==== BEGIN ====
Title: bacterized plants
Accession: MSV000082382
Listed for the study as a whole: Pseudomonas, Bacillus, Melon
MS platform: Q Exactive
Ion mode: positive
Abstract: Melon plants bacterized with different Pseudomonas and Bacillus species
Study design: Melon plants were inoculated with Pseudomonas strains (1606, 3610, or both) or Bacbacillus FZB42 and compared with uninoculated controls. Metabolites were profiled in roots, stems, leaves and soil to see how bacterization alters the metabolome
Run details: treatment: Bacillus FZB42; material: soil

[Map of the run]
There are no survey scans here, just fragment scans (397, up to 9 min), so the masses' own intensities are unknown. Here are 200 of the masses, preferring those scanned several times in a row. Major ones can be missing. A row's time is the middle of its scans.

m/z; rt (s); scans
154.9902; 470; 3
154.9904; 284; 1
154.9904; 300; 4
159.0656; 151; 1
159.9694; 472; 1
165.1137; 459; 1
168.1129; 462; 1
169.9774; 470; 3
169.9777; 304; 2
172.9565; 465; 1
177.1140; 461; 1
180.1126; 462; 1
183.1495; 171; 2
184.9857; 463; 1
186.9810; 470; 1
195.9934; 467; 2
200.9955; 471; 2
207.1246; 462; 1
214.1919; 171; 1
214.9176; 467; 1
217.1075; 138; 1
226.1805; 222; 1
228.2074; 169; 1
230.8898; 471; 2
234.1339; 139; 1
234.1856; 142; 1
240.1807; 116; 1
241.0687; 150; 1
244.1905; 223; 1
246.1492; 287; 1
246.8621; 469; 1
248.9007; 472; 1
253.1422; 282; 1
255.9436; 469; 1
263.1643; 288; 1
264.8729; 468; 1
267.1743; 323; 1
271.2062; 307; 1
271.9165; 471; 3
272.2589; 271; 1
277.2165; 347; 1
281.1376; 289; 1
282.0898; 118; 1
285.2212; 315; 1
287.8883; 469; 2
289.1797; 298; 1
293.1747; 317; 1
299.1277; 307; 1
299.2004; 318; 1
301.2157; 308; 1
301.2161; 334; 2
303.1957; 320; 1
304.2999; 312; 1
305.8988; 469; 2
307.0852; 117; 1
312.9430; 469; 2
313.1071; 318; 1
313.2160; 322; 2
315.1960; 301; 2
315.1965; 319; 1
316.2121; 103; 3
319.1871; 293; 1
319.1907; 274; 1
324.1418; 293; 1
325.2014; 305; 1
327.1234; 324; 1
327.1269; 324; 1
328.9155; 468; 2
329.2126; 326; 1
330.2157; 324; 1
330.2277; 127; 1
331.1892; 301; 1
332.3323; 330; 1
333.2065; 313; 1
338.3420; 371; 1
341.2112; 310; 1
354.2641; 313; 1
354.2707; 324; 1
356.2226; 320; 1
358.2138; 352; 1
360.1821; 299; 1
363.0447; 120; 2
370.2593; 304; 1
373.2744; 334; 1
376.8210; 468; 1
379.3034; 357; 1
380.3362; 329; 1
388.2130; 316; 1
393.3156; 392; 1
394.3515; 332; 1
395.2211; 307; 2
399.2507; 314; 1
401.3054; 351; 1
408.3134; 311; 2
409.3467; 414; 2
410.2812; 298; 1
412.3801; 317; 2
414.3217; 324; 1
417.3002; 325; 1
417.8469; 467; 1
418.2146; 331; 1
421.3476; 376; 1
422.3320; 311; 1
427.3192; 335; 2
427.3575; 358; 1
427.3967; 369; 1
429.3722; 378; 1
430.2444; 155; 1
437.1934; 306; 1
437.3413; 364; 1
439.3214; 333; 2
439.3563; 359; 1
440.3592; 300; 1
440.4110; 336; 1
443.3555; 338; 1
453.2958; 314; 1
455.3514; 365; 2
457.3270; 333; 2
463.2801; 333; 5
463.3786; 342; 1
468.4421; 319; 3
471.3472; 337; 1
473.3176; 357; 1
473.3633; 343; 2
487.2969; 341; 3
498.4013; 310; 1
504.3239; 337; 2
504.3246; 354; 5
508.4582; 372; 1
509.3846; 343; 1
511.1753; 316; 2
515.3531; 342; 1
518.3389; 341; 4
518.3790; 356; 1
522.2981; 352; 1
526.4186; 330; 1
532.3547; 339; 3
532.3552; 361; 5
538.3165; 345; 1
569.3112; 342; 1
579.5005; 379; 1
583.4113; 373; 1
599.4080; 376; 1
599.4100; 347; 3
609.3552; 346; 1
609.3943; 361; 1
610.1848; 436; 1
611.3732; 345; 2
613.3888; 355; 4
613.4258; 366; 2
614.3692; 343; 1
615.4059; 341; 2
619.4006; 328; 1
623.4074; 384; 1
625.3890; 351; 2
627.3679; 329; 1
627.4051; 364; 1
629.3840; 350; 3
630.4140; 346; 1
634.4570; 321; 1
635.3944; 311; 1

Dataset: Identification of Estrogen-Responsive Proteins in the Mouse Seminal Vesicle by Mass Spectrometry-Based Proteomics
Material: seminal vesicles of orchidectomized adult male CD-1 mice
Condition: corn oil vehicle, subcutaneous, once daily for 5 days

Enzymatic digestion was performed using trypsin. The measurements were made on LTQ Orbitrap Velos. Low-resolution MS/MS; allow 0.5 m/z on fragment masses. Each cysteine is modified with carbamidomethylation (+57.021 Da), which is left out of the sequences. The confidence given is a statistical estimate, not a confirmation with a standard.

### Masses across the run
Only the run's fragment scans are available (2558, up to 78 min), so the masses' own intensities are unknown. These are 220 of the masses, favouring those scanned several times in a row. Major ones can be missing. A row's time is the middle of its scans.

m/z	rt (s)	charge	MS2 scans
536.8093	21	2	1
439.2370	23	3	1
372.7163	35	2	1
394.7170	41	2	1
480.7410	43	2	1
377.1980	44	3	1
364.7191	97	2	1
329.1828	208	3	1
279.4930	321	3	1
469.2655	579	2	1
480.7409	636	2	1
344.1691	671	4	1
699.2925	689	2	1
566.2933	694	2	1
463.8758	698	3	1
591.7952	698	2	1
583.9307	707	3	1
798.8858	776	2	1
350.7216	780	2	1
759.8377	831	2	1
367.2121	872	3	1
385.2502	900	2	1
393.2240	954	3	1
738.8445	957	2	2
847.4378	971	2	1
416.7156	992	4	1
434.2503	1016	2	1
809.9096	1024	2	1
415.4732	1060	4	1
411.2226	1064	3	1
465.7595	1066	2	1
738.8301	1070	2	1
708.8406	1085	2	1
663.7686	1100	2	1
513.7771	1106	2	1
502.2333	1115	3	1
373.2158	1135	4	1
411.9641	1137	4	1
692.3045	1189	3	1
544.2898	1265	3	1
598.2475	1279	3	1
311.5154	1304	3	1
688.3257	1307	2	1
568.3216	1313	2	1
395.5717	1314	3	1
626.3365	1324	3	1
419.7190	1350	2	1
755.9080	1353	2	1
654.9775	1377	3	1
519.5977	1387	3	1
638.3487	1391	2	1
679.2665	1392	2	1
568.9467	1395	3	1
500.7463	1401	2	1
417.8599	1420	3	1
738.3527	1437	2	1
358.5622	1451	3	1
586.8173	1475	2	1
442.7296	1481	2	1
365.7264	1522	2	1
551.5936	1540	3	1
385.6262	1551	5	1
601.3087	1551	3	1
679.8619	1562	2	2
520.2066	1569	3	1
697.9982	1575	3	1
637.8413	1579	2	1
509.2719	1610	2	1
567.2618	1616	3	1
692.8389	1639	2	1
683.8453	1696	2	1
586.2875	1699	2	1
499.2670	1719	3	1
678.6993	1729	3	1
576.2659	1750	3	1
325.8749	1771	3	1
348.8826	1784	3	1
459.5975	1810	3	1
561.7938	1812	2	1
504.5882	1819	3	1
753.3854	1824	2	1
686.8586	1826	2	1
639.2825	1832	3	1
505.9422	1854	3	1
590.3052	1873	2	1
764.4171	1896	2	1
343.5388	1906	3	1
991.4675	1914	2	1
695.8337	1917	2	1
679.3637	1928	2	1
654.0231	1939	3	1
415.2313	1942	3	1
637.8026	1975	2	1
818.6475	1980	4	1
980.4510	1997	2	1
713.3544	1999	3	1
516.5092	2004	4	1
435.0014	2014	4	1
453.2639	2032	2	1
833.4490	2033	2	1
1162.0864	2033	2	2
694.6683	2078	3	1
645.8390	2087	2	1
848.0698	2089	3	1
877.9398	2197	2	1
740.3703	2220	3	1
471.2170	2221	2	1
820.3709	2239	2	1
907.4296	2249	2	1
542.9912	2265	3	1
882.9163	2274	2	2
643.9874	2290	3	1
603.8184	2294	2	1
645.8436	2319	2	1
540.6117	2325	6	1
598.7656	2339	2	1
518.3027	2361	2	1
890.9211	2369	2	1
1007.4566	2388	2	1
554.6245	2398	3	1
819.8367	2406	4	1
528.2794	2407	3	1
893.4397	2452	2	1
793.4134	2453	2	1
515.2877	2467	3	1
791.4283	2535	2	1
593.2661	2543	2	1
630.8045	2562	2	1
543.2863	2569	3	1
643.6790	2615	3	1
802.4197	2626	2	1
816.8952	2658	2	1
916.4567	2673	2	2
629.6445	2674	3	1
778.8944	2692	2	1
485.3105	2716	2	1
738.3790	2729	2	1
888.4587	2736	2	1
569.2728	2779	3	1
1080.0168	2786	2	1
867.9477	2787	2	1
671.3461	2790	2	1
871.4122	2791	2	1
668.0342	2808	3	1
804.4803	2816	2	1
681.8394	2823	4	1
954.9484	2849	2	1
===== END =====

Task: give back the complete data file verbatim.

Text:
Title: bacterized plants
Accession: MSV000082382
Listed for the study as a whole: Pseudomonas, Bacillus, Melon
MS platform: Q Exactive
Ion mode: positive
Abstract: Melon plants bacterized with different Pseudomonas and Bacillus species
Study design: Melon plants were inoculated with Pseudomonas strains (1606, 3610, or both) or Bacbacillus FZB42 and compared with uninoculated controls. Metabolites were profiled in roots, stems, leaves and soil to see how bacterization alters the metabolome
Run details: treatment: Bacillus FZB42; material: soil

[Map of the run]
There are no survey scans here, just fragment scans (397, up to 9 min), so the masses' own intensities are unknown. Here are 200 of the masses, preferring those scanned several times in a row. Major ones can be missing. A row's time is the middle of its scans.

m/z; rt (s); scans
154.9902; 470; 3
154.9904; 284; 1
154.9904; 300; 4
159.0656; 151; 1
159.9694; 472; 1
165.1137; 459; 1
168.1129; 462; 1
169.9774; 470; 3
169.9777; 304; 2
172.9565; 465; 1
177.1140; 461; 1
180.1126; 462; 1
183.1495; 171; 2
184.9857; 463; 1
186.9810; 470; 1
195.9934; 467; 2
200.9955; 471; 2
207.1246; 462; 1
214.1919; 171; 1
214.9176; 467; 1
217.1075; 138; 1
226.1805; 222; 1
228.2074; 169; 1
230.8898; 471; 2
234.1339; 139; 1
234.1856; 142; 1
240.1807; 116; 1
241.0687; 150; 1
244.1905; 223; 1
246.1492; 287; 1
246.8621; 469; 1
248.9007; 472; 1
253.1422; 282; 1
255.9436; 469; 1
263.1643; 288; 1
264.8729; 468; 1
267.1743; 323; 1
271.2062; 307; 1
271.9165; 471; 3
272.2589; 271; 1
277.2165; 347; 1
281.1376; 289; 1
282.0898; 118; 1
285.2212; 315; 1
287.8883; 469; 2
289.1797; 298; 1
293.1747; 317; 1
299.1277; 307; 1
299.2004; 318; 1
301.2157; 308; 1
301.2161; 334; 2
303.1957; 320; 1
304.2999; 312; 1
305.8988; 469; 2
307.0852; 117; 1
312.9430; 469; 2
313.1071; 318; 1
313.2160; 322; 2
315.1960; 301; 2
315.1965; 319; 1
316.2121; 103; 3
319.1871; 293; 1
319.1907; 274; 1
324.1418; 293; 1
325.2014; 305; 1
327.1234; 324; 1
327.1269; 324; 1
328.9155; 468; 2
329.2126; 326; 1
330.2157; 324; 1
330.2277; 127; 1
331.1892; 301; 1
332.3323; 330; 1
333.2065; 313; 1
338.3420; 371; 1
341.2112; 310; 1
354.2641; 313; 1
354.2707; 324; 1
356.2226; 320; 1
358.2138; 352; 1
360.1821; 299; 1
363.0447; 120; 2
370.2593; 304; 1
373.2744; 334; 1
376.8210; 468; 1
379.3034; 357; 1
380.3362; 329; 1
388.2130; 316; 1
393.3156; 392; 1
394.3515; 332; 1
395.2211; 307; 2
399.2507; 314; 1
401.3054; 351; 1
408.3134; 311; 2
409.3467; 414; 2
410.2812; 298; 1
412.3801; 317; 2
414.3217; 324; 1
417.3002; 325; 1
417.8469; 467; 1
418.2146; 331; 1
421.3476; 376; 1
422.3320; 311; 1
427.3192; 335; 2
427.3575; 358; 1
427.3967; 369; 1
429.3722; 378; 1
430.2444; 155; 1
437.1934; 306; 1
437.3413; 364; 1
439.3214; 333; 2
439.3563; 359; 1
440.3592; 300; 1
440.4110; 336; 1
443.3555; 338; 1
453.2958; 314; 1
455.3514; 365; 2
457.3270; 333; 2
463.2801; 333; 5
463.3786; 342; 1
468.4421; 319; 3
471.3472; 337; 1
473.3176; 357; 1
473.3633; 343; 2
487.2969; 341; 3
498.4013; 310; 1
504.3239; 337; 2
504.3246; 354; 5
508.4582; 372; 1
509.3846; 343; 1
511.1753; 316; 2
515.3531; 342; 1
518.3389; 341; 4
518.3790; 356; 1
522.2981; 352; 1
526.4186; 330; 1
532.3547; 339; 3
532.3552; 361; 5
538.3165; 345; 1
569.3112; 342; 1
579.5005; 379; 1
583.4113; 373; 1
599.4080; 376; 1
599.4100; 347; 3
609.3552; 346; 1
609.3943; 361; 1
610.1848; 436; 1
611.3732; 345; 2
613.3888; 355; 4
613.4258; 366; 2
614.3692; 343; 1
615.4059; 341; 2
619.4006; 328; 1
623.4074; 384; 1
625.3890; 351; 2
627.3679; 329; 1
627.4051; 364; 1
629.3840; 350; 3
630.4140; 346; 1
634.4570; 321; 1
635.3944; 311; 1

Dataset: Identification of Estrogen-Responsive Proteins in the Mouse Seminal Vesicle by Mass Spectrometry-Based Proteomics
Material: seminal vesicles of orchidectomized adult male CD-1 mice
Condition: corn oil vehicle, subcutaneous, once daily for 5 days

Enzymatic digestion was performed using trypsin. The measurements were made on LTQ Orbitrap Velos. Low-resolution MS/MS; allow 0.5 m/z on fragment masses. Each cysteine is modified with carbamidomethylation (+57.021 Da), which is left out of the sequences. The confidence given is a statistical estimate, not a confirmation with a standard.

### Masses across the run
Only the run's fragment scans are available (2558, up to 78 min), so the masses' own intensities are unknown. These are 220 of the masses, favouring those scanned several times in a row. Major ones can be missing. A row's time is the middle of its scans.

m/z	rt (s)	charge	MS2 scans
536.8093	21	2	1
439.2370	23	3	1
372.7163	35	2	1
394.7170	41	2	1
480.7410	43	2	1
377.1980	44	3	1
364.7191	97	2	1
329.1828	208	3	1
279.4930	321	3	1
469.2655	579	2	1
480.7409	636	2	1
344.1691	671	4	1
699.2925	689	2	1
566.2933	694	2	1
463.8758	698	3	1
591.7952	698	2	1
583.9307	707	3	1
798.8858	776	2	1
350.7216	780	2	1
759.8377	831	2	1
367.2121	872	3	1
385.2502	900	2	1
393.2240	954	3	1
738.8445	957	2	2
847.4378	971	2	1
416.7156	992	4	1
434.2503	1016	2	1
809.9096	1024	2	1
415.4732	1060	4	1
411.2226	1064	3	1
465.7595	1066	2	1
738.8301	1070	2	1
708.8406	1085	2	1
663.7686	1100	2	1
513.7771	1106	2	1
502.2333	1115	3	1
373.2158	1135	4	1
411.9641	1137	4	1
692.3045	1189	3	1
544.2898	1265	3	1
598.2475	1279	3	1
311.5154	1304	3	1
688.3257	1307	2	1
568.3216	1313	2	1
395.5717	1314	3	1
626.3365	1324	3	1
419.7190	1350	2	1
755.9080	1353	2	1
654.9775	1377	3	1
519.5977	1387	3	1
638.3487	1391	2	1
679.2665	1392	2	1
568.9467	1395	3	1
500.7463	1401	2	1
417.8599	1420	3	1
738.3527	1437	2	1
358.5622	1451	3	1
586.8173	1475	2	1
442.7296	1481	2	1
365.7264	1522	2	1
551.5936	1540	3	1
385.6262	1551	5	1
601.3087	1551	3	1
679.8619	1562	2	2
520.2066	1569	3	1
697.9982	1575	3	1
637.8413	1579	2	1
509.2719	1610	2	1
567.2618	1616	3	1
692.8389	1639	2	1
683.8453	1696	2	1
586.2875	1699	2	1
499.2670	1719	3	1
678.6993	1729	3	1
576.2659	1750	3	1
325.8749	1771	3	1
348.8826	1784	3	1
459.5975	1810	3	1
561.7938	1812	2	1
504.5882	1819	3	1
753.3854	1824	2	1
686.8586	1826	2	1
639.2825	1832	3	1
505.9422	1854	3	1
590.3052	1873	2	1
764.4171	1896	2	1
343.5388	1906	3	1
991.4675	1914	2	1
695.8337	1917	2	1
679.3637	1928	2	1
654.0231	1939	3	1
415.2313	1942	3	1
637.8026	1975	2	1
818.6475	1980	4	1
980.4510	1997	2	1
713.3544	1999	3	1
516.5092	2004	4	1
435.0014	2014	4	1
453.2639	2032	2	1
833.4490	2033	2	1
1162.0864	2033	2	2
694.6683	2078	3	1
645.8390	2087	2	1
848.0698	2089	3	1
877.9398	2197	2	1
740.3703	2220	3	1
471.2170	2221	2	1
820.3709	2239	2	1
907.4296	2249	2	1
542.9912	2265	3	1
882.9163	2274	2	2
643.9874	2290	3	1
603.8184	2294	2	1
645.8436	2319	2	1
540.6117	2325	6	1
598.7656	2339	2	1
518.3027	2361	2	1
890.9211	2369	2	1
1007.4566	2388	2	1
554.6245	2398	3	1
819.8367	2406	4	1
528.2794	2407	3	1
893.4397	2452	2	1
793.4134	2453	2	1
515.2877	2467	3	1
791.4283	2535	2	1
593.2661	2543	2	1
630.8045	2562	2	1
543.2863	2569	3	1
643.6790	2615	3	1
802.4197	2626	2	1
816.8952	2658	2	1
916.4567	2673	2	2
629.6445	2674	3	1
778.8944	2692	2	1
485.3105	2716	2	1
738.3790	2729	2	1
888.4587	2736	2	1
569.2728	2779	3	1
1080.0168	2786	2	1
867.9477	2787	2	1
671.3461	2790	2	1
871.4122	2791	2	1
668.0342	2808	3	1
804.4803	2816	2	1
681.8394	2823	4	1
954.9484	2849	2	1